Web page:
Today, the island’s inhabitants are much more open to tourists than before, as tourism brings in an excellent income year-round. Each island has a market where Uru women sell local products and souvenirs dressed in traditional colorful skirts and sweaters.

Transportation to neighboring islands

They also offer transportation to neighboring islands for a small fee. Despite their modest lifestyles, the powerful men and women of the Uru people resist modern trends and find happiness in a life devoid of many little pleasures of the modern world.

Spending time with the Uru people was a reminder that happiness can come from simple pleasures and that we don’t need all the material things we often take for granted. Their way of life may seem difficult to outsiders, but they have found a sense of community and belonging many of us long for in our modern world. As we bid farewell to the Sons of the Sun, we left with a newfound appreciation for their culture and gratitude for the experience.

Getting to the floating islands in Lake Titicaca

To get to the floating islands in Lake Titicaca from Puno, there are several options available:

Boat Tour: One of the most popular ways to reach the floating islands is by taking a boat tour from the Puno port. There are several tour operators offering guided tours of the islands, which typically last around 2-3 hours.

During the tour, visitors can learn about the history and culture of the Uros people and see how they live on these unique floating islands. Price: 15$ and an extra 5$ for a ride in a traditional dragon boat.

Private Boat: Visitors can also opt for a private boat tour, which provides more flexibility and allows for a more personalized experience. Tour operators can arrange private boats or book them directly with the boat owners at the Puno port.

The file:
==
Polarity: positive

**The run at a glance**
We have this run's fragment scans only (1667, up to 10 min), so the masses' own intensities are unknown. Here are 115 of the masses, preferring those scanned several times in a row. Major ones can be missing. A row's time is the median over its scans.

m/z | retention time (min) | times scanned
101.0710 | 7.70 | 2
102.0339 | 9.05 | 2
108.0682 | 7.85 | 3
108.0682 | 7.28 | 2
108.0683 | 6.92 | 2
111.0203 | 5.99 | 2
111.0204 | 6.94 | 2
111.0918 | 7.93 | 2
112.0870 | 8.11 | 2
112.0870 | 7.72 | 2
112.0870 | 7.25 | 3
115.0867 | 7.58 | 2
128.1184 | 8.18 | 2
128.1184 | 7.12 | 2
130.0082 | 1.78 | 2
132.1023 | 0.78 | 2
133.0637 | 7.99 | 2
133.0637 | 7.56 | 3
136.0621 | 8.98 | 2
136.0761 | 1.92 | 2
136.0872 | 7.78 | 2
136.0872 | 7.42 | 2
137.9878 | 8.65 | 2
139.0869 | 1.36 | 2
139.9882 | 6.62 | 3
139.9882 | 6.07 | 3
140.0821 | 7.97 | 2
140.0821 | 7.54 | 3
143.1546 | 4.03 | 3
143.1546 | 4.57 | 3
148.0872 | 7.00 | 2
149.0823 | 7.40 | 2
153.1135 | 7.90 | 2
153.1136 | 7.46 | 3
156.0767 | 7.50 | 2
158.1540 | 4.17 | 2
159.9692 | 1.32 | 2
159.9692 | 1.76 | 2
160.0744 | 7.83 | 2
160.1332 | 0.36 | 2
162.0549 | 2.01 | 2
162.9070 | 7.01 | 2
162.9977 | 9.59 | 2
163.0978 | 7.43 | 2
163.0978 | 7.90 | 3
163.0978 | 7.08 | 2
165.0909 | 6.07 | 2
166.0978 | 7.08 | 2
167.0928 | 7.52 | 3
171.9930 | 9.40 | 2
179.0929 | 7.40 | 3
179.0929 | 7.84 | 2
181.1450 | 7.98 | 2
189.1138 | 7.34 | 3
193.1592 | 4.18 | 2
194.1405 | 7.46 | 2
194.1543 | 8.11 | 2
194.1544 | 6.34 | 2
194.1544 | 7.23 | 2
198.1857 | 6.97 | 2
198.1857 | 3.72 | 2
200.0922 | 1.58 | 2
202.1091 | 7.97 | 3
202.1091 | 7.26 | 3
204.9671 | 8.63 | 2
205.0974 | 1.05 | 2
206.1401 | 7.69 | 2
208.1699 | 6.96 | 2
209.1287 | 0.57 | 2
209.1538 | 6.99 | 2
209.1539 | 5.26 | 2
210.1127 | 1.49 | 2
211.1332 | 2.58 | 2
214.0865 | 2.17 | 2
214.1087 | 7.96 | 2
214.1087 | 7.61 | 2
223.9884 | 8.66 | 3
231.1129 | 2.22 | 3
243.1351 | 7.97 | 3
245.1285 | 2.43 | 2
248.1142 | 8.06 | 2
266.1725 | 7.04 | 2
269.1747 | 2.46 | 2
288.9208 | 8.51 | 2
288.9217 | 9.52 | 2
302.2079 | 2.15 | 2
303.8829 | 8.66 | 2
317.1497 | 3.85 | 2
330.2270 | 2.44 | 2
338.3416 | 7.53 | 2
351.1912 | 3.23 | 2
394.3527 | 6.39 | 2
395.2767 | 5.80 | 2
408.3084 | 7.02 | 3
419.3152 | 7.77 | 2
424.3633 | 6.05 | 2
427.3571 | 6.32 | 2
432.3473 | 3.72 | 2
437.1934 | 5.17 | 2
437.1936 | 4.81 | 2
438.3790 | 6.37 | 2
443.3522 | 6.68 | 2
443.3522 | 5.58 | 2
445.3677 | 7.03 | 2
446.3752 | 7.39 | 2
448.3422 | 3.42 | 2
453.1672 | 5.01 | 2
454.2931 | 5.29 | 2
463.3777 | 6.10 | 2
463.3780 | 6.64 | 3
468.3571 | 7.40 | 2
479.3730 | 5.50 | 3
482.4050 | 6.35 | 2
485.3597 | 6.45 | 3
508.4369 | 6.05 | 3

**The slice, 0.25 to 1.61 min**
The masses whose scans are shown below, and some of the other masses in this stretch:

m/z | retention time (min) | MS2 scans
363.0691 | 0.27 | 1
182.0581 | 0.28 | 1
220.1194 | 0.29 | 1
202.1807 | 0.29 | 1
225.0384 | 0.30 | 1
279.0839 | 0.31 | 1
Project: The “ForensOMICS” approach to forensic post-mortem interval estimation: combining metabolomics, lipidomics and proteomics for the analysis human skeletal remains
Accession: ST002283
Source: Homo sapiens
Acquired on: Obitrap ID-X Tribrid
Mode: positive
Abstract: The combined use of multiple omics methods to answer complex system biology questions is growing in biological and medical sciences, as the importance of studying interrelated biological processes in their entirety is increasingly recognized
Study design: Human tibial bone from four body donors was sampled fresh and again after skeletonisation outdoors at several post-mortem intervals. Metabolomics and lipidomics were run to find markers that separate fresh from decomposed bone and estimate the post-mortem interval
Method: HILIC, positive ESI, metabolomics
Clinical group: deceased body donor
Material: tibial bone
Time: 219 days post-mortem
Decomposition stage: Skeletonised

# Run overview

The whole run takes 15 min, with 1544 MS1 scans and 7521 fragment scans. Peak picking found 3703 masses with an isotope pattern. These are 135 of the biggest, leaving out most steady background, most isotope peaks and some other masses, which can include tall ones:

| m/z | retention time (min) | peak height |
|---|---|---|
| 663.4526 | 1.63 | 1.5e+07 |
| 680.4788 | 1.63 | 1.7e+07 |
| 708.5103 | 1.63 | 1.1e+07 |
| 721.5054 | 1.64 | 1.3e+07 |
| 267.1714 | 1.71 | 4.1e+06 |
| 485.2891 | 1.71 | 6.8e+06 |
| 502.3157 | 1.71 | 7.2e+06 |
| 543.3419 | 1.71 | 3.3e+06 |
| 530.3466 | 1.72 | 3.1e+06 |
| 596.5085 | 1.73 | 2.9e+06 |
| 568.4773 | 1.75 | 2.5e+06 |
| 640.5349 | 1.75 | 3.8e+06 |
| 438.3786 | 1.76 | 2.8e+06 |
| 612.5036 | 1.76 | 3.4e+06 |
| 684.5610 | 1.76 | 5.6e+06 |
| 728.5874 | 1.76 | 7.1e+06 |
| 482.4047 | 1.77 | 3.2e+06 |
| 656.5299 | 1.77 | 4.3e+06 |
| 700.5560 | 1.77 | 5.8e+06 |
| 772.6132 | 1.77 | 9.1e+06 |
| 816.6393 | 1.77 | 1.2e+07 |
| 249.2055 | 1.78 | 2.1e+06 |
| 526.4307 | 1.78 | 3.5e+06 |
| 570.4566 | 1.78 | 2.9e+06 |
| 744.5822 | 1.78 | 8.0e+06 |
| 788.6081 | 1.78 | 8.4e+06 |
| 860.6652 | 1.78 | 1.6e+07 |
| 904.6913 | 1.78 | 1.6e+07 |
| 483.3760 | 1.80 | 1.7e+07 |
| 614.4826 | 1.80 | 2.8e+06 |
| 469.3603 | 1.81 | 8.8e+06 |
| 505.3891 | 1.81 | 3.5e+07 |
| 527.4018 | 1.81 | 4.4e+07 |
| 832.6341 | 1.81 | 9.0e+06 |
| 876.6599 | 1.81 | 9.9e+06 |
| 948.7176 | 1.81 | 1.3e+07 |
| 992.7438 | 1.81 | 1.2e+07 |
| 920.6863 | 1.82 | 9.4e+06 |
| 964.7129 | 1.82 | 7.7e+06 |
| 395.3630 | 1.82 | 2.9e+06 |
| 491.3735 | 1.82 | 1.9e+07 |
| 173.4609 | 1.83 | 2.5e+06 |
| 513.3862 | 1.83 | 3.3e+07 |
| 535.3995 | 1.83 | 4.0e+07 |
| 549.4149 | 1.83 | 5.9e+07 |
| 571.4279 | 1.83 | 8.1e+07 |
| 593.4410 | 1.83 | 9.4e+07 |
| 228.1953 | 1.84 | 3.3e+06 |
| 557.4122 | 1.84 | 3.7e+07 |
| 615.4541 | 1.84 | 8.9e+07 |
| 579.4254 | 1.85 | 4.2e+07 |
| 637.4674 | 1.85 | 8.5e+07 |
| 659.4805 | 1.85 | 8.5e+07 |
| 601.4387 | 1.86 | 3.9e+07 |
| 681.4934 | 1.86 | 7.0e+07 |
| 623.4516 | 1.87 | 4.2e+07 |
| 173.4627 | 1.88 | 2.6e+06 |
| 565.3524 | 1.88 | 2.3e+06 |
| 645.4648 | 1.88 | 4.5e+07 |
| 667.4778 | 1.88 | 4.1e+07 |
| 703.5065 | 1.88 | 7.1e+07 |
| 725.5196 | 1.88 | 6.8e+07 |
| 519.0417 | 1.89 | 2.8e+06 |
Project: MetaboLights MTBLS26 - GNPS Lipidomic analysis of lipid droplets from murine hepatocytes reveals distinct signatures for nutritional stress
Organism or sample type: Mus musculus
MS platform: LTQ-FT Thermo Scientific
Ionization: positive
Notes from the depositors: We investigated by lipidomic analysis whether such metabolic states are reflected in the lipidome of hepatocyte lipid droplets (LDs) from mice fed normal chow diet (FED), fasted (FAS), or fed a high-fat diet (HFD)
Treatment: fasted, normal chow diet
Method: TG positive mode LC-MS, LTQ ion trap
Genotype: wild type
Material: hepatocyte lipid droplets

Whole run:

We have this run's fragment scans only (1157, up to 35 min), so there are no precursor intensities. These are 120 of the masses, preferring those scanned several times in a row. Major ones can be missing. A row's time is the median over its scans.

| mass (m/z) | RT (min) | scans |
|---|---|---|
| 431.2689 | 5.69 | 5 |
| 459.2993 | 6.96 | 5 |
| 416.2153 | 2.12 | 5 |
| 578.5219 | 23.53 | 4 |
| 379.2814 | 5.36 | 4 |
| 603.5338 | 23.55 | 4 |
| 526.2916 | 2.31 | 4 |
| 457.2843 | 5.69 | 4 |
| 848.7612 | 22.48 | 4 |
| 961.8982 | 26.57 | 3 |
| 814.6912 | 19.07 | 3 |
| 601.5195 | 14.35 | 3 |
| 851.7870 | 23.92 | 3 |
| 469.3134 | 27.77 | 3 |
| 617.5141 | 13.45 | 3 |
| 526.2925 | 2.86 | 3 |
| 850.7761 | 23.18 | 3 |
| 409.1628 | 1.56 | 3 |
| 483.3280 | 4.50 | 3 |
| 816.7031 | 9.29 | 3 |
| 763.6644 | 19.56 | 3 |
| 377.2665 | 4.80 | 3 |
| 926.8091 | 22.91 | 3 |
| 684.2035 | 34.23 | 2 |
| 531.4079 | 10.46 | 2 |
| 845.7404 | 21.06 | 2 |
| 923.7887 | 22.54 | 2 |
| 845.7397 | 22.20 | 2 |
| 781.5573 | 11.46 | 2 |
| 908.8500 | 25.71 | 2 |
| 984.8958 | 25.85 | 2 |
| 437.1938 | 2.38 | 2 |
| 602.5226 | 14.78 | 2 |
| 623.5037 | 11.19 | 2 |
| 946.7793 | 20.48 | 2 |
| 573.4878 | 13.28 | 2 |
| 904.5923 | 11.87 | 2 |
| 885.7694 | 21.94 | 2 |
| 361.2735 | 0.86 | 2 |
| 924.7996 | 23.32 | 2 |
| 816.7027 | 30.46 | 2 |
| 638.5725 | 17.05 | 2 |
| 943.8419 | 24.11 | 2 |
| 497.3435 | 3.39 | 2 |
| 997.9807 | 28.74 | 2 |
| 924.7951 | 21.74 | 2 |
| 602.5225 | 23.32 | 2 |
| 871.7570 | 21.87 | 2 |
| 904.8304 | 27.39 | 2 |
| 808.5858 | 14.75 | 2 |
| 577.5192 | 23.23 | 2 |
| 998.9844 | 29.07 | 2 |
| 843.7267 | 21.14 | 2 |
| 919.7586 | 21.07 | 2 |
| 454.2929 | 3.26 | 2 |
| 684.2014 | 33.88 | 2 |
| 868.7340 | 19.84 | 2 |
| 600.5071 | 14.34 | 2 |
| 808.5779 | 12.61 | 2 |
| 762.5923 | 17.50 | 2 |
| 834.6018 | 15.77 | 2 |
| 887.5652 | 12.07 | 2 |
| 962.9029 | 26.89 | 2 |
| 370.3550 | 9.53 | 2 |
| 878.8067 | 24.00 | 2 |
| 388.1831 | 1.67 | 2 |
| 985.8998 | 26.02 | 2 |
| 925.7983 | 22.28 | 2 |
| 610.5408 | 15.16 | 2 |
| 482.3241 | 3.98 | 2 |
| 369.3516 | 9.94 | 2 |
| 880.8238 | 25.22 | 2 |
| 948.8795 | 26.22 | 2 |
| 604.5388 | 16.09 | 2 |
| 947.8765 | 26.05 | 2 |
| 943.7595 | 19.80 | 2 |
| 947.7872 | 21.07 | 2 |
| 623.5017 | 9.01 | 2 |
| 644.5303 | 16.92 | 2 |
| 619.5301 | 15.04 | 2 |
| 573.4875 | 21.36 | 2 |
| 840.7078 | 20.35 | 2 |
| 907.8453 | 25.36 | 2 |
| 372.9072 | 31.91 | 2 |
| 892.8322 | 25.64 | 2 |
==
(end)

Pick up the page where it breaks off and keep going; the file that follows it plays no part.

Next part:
Kayak or Canoe: For those looking for a more adventurous way to reach the islands, kayaking or canoeing is a great option. Kayaks and canoes can be rented in Puno, and visitors can paddle their way to the islands. This option is recommended for experienced kayakers and canoers, as the lake can be unpredictable and weather conditions can change quickly.

It’s important to note that visitors should only travel with reputable tour operators and follow all safety instructions provided by the boat operators. It’s also recommended to dress warmly, as the lake can be quite cold, and to bring sunscreen and a hat to protect against the strong sun at this high altitude.

Tips for visiting the floating islands in Lake Titicaca

Here are some tips for visiting the floating islands in Lake Titicaca:

Dress appropriately: The weather at Lake Titicaca can be unpredictable, so it’s best to wear layers and bring a waterproof jacket. The sun can also be strong, so don’t forget to wear sunscreen and a hat.

Respect the culture: The Uros people have a unique culture, and it’s important to be respectful of their customs and way of life. Ask permission before taking photos, and avoid touching or taking anything from their homes without permission.

Learn about the culture: Take the time to learn about the history and traditions of the Uros people. Many tour guides offer informative explanations, and you can also purchase handmade crafts to support the community.

Support sustainable tourism: Consider booking a tour with a company that practices sustainable tourism, ensuring that the local community benefits from your visit.

Stay safe on the boats: When traveling by boat, always wear a lifejacket and listen to the instructions of the boat captain. Lake Titicaca can be windy, and boats can become unstable in choppy waters.

Stay hydrated: At high altitudes, it’s essential to stay hydrated. Bring plenty of water with you and drink it regularly throughout the day.

Don’t forget to tip: Tipping is appreciated in Peru, and it’s customary to tip your tour guide and boat captain.

By following these tips, you can have a safe and enjoyable visit to the floating islands in Lake Titicaca.

That’s all for now. To read more stories from Peru, click HERE.